“We hope that the recommendations in our report will encourage a much closer collaboration between cathedral and diocese, dean and bishop and point towards good practice in a cathedral’s wider relationships with the diocese and the national church. The mutuality of these relationships is vital.

“In proposing changes to governance structures and aspects of cathedral operations, we do not wish to inhibit the entrepreneurial flair that has characterised so much that is good about the world of cathedrals nor impose unnecessary red tape.

“However, we are committed to ensure that cathedrals do not get into situations which prevent them from thriving in their role as pioneers in mission and ministry.

“England’s cathedrals are an immense gift to Church and nation, and we hope that our report can help to form a better understanding of how this gift can be nurtured and protected, celebrated and safeguarded long in to the future.”

Adrian Dorber, chair of the Association of English Cathedrals, and Dean of Lichfield, said: “Cathedrals are the nation’s treasures – from protecting invaluable heritage such as Magna Carta and ancient shrines to supporting social enterprises helping the homeless and the vulnerable and offering inspirational daily worship to lift the spirits and providing a place for the nation to come to be healed at times of mourning or national crisis.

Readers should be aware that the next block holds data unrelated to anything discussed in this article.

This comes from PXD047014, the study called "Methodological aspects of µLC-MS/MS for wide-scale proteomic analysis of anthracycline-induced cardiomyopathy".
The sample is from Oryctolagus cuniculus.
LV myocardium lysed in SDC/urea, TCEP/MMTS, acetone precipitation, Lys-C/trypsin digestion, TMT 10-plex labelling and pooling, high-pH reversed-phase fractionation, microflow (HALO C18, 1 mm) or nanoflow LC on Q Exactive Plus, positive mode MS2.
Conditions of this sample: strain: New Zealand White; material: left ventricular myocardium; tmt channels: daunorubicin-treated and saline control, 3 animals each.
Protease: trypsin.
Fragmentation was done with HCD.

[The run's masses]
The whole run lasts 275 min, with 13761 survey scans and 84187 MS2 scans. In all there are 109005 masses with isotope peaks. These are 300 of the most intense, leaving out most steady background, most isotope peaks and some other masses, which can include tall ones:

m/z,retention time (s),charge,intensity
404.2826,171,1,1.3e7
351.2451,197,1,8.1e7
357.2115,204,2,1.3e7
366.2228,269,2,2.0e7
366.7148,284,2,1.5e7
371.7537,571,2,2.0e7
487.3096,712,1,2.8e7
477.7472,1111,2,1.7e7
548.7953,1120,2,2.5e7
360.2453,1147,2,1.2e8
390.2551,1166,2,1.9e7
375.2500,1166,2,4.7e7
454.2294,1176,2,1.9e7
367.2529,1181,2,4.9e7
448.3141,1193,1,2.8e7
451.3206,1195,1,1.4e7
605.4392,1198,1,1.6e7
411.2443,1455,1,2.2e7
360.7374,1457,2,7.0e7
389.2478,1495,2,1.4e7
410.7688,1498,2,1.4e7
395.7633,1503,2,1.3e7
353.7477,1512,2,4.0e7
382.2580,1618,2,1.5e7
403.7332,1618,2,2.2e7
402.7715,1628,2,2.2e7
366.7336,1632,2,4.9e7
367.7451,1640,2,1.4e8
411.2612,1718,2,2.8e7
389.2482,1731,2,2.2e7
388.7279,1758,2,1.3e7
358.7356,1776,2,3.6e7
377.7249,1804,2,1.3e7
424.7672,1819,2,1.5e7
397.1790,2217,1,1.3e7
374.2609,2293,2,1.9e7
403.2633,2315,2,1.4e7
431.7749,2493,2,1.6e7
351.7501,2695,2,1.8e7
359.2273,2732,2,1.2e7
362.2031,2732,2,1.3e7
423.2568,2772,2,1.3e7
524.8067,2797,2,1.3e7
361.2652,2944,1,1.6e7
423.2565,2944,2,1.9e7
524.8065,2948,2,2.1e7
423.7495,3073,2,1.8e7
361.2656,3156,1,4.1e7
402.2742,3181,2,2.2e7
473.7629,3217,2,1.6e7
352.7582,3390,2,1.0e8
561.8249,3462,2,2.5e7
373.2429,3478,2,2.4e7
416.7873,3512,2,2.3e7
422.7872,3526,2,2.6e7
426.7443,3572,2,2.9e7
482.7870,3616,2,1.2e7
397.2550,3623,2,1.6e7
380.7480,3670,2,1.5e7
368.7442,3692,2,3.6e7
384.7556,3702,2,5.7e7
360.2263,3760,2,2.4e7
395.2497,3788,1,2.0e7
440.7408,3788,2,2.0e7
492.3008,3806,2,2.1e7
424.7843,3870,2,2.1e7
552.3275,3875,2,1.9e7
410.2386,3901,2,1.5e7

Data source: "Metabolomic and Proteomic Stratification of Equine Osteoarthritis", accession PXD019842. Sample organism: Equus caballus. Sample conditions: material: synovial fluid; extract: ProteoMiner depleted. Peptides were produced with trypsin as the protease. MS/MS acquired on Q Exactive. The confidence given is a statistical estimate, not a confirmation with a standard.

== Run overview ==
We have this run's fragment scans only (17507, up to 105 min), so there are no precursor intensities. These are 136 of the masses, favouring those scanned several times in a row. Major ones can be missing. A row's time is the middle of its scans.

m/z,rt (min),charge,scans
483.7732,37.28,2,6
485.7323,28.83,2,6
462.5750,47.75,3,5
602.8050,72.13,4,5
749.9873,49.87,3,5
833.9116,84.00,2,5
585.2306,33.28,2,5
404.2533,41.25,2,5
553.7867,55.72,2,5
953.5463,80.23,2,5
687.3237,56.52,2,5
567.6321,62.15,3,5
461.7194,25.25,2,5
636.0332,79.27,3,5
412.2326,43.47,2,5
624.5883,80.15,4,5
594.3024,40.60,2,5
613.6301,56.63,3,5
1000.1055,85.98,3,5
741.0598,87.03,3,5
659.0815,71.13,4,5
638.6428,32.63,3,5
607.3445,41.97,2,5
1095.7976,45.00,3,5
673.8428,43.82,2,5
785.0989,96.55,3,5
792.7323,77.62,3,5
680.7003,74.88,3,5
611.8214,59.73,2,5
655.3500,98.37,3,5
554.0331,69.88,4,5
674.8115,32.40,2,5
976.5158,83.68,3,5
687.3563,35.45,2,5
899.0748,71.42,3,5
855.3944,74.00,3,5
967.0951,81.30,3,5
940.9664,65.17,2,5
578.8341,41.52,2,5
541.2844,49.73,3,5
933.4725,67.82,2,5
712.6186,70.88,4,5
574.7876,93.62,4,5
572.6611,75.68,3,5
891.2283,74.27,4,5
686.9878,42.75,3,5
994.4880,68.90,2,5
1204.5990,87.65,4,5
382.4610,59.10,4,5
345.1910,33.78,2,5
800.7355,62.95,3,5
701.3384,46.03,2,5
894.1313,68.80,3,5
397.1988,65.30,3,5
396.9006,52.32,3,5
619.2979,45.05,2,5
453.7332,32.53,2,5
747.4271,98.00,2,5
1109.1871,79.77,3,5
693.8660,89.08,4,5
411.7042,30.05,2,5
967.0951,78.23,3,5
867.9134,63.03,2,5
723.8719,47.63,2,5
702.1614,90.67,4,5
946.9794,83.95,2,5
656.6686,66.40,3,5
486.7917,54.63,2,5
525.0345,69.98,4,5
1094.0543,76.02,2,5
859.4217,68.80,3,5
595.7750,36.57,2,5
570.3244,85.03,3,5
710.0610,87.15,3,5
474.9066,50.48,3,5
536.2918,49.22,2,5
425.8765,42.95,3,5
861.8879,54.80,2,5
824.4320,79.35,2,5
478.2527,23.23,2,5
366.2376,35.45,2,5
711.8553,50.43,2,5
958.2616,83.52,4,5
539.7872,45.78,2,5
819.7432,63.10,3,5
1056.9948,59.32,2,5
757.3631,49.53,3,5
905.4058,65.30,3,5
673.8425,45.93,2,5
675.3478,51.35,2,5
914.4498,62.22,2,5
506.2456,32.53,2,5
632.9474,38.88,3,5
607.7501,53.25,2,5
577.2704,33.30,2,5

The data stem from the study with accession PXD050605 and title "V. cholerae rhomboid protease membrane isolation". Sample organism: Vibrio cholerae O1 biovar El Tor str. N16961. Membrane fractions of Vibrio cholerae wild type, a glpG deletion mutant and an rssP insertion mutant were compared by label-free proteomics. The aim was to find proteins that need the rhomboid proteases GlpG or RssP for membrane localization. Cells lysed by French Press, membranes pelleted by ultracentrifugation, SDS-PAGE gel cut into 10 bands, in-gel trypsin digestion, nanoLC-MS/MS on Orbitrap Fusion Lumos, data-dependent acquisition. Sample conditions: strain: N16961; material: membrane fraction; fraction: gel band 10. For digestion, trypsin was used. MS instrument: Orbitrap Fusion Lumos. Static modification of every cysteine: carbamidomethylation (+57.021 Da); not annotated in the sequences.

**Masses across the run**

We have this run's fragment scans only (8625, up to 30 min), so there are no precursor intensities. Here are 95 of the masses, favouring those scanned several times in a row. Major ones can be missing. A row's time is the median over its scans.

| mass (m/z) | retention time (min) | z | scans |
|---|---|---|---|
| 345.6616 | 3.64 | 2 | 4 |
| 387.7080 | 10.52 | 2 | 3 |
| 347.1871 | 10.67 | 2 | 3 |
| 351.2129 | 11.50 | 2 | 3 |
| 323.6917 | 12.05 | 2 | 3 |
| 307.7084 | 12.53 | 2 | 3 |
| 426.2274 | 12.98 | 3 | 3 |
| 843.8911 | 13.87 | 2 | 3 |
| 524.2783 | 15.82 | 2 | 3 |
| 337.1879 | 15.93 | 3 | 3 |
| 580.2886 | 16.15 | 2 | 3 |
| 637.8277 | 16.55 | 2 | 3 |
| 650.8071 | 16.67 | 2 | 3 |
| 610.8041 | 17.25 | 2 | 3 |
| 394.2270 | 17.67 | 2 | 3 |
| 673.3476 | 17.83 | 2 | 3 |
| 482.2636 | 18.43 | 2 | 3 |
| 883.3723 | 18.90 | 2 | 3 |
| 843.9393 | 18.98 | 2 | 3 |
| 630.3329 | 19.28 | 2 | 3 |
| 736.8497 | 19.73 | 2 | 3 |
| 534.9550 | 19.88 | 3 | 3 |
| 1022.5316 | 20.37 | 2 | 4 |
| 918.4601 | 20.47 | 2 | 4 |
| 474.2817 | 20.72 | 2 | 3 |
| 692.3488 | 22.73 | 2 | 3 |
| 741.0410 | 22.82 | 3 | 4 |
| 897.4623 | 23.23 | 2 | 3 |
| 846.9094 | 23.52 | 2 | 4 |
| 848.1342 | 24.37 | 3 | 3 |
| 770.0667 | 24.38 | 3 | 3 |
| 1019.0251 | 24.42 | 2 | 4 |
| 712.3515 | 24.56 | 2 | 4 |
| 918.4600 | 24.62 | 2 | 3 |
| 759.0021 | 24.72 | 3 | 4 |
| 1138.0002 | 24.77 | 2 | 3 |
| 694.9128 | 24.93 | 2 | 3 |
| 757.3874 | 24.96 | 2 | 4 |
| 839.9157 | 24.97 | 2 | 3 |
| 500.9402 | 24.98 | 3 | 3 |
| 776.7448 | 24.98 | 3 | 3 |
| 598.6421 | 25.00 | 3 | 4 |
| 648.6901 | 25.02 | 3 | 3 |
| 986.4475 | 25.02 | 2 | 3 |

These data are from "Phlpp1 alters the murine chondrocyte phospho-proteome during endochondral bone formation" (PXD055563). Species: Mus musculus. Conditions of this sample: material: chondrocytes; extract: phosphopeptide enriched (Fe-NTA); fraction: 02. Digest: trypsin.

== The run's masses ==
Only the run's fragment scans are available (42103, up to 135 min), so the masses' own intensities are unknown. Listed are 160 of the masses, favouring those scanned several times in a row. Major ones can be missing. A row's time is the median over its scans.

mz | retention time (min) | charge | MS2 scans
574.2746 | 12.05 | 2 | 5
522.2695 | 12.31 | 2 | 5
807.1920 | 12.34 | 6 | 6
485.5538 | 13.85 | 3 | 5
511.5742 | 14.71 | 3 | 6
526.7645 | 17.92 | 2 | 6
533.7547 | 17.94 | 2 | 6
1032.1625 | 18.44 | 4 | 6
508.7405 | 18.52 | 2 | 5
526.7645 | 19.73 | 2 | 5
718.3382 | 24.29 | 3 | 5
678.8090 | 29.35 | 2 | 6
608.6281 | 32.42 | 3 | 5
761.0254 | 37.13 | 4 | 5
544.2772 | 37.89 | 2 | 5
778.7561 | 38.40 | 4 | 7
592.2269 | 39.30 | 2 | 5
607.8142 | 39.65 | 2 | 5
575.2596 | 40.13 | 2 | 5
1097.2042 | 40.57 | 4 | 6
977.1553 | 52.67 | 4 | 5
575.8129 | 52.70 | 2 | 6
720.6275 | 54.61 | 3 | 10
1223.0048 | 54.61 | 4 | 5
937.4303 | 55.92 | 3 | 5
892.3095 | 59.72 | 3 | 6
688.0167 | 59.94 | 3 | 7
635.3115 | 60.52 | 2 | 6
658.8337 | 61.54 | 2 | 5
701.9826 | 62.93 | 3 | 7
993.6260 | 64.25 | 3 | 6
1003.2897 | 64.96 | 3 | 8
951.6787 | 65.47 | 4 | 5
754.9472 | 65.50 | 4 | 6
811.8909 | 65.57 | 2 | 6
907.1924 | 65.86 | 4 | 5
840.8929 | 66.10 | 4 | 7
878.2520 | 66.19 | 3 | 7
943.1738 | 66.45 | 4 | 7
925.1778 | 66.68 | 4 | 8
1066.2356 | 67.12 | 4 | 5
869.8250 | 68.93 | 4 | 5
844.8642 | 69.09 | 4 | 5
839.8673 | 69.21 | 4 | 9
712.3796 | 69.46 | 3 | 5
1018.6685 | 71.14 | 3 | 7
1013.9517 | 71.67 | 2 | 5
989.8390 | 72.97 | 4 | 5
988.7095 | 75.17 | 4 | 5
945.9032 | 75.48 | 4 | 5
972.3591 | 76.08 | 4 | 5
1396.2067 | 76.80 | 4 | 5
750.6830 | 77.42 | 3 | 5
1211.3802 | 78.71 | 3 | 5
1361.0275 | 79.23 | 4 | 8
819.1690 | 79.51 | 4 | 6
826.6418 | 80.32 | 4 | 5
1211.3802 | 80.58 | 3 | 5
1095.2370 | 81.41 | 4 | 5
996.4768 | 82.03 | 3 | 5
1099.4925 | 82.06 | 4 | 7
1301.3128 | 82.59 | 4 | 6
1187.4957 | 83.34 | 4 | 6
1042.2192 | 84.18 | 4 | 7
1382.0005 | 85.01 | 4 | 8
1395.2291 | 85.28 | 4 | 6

“Surely no-one would argue with a fresh look at the way we are run and financed, so we are excited about where this report may take us and look forward to the responses the consultation may bring and the final report.

“Our cathedrals have been here for hundreds of years, vibrant seats of mission, of learning, of heritage and of love, let’s ensure they are here for hundreds more.”

Notes for editors:

  • There are 42 Anglican cathedrals in England. More information here.
  • A review by the Faith Minister, Lord Bourne of Aberystwyth, published last month found that cathedrals play a crucial role in communities.
    It highlighted figures showing that cathedrals draw in an estimated £220 million per year in spending to local economies per year and provide more than 5,500 local jobs. Full details here.
  • The latest statistics on cathedrals show average weekday attendances were up, and visitor numbers exceeded 10 million in the past year, 16,500 people attended Fresh Expression services and 310,000 young people came to cathedrals through special educational visits, both of which were significant increases on previous years.
    Cathedrals continued to be centres of civic life, with 1.2 million people reported at 6,000 civic services and events throughout the year.
    More details here.
Posted by Peter Owen on Thursday, 18 January 2018 at 10:12am GMT | Comments (13) | TrackBack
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Categorised as: Church of England

Saturday, 13 January 2018

Opinion - 13 January 2018

Jeremy Morris ViaMedia.News A Theology of Reception that Pays Attention to People…

Ali Campbell Church Times Home is where the faith is; so focus on the family
The reason why there are so few young people in the pews is clear — but is the Church listening?

David Voas Church Times A lost generation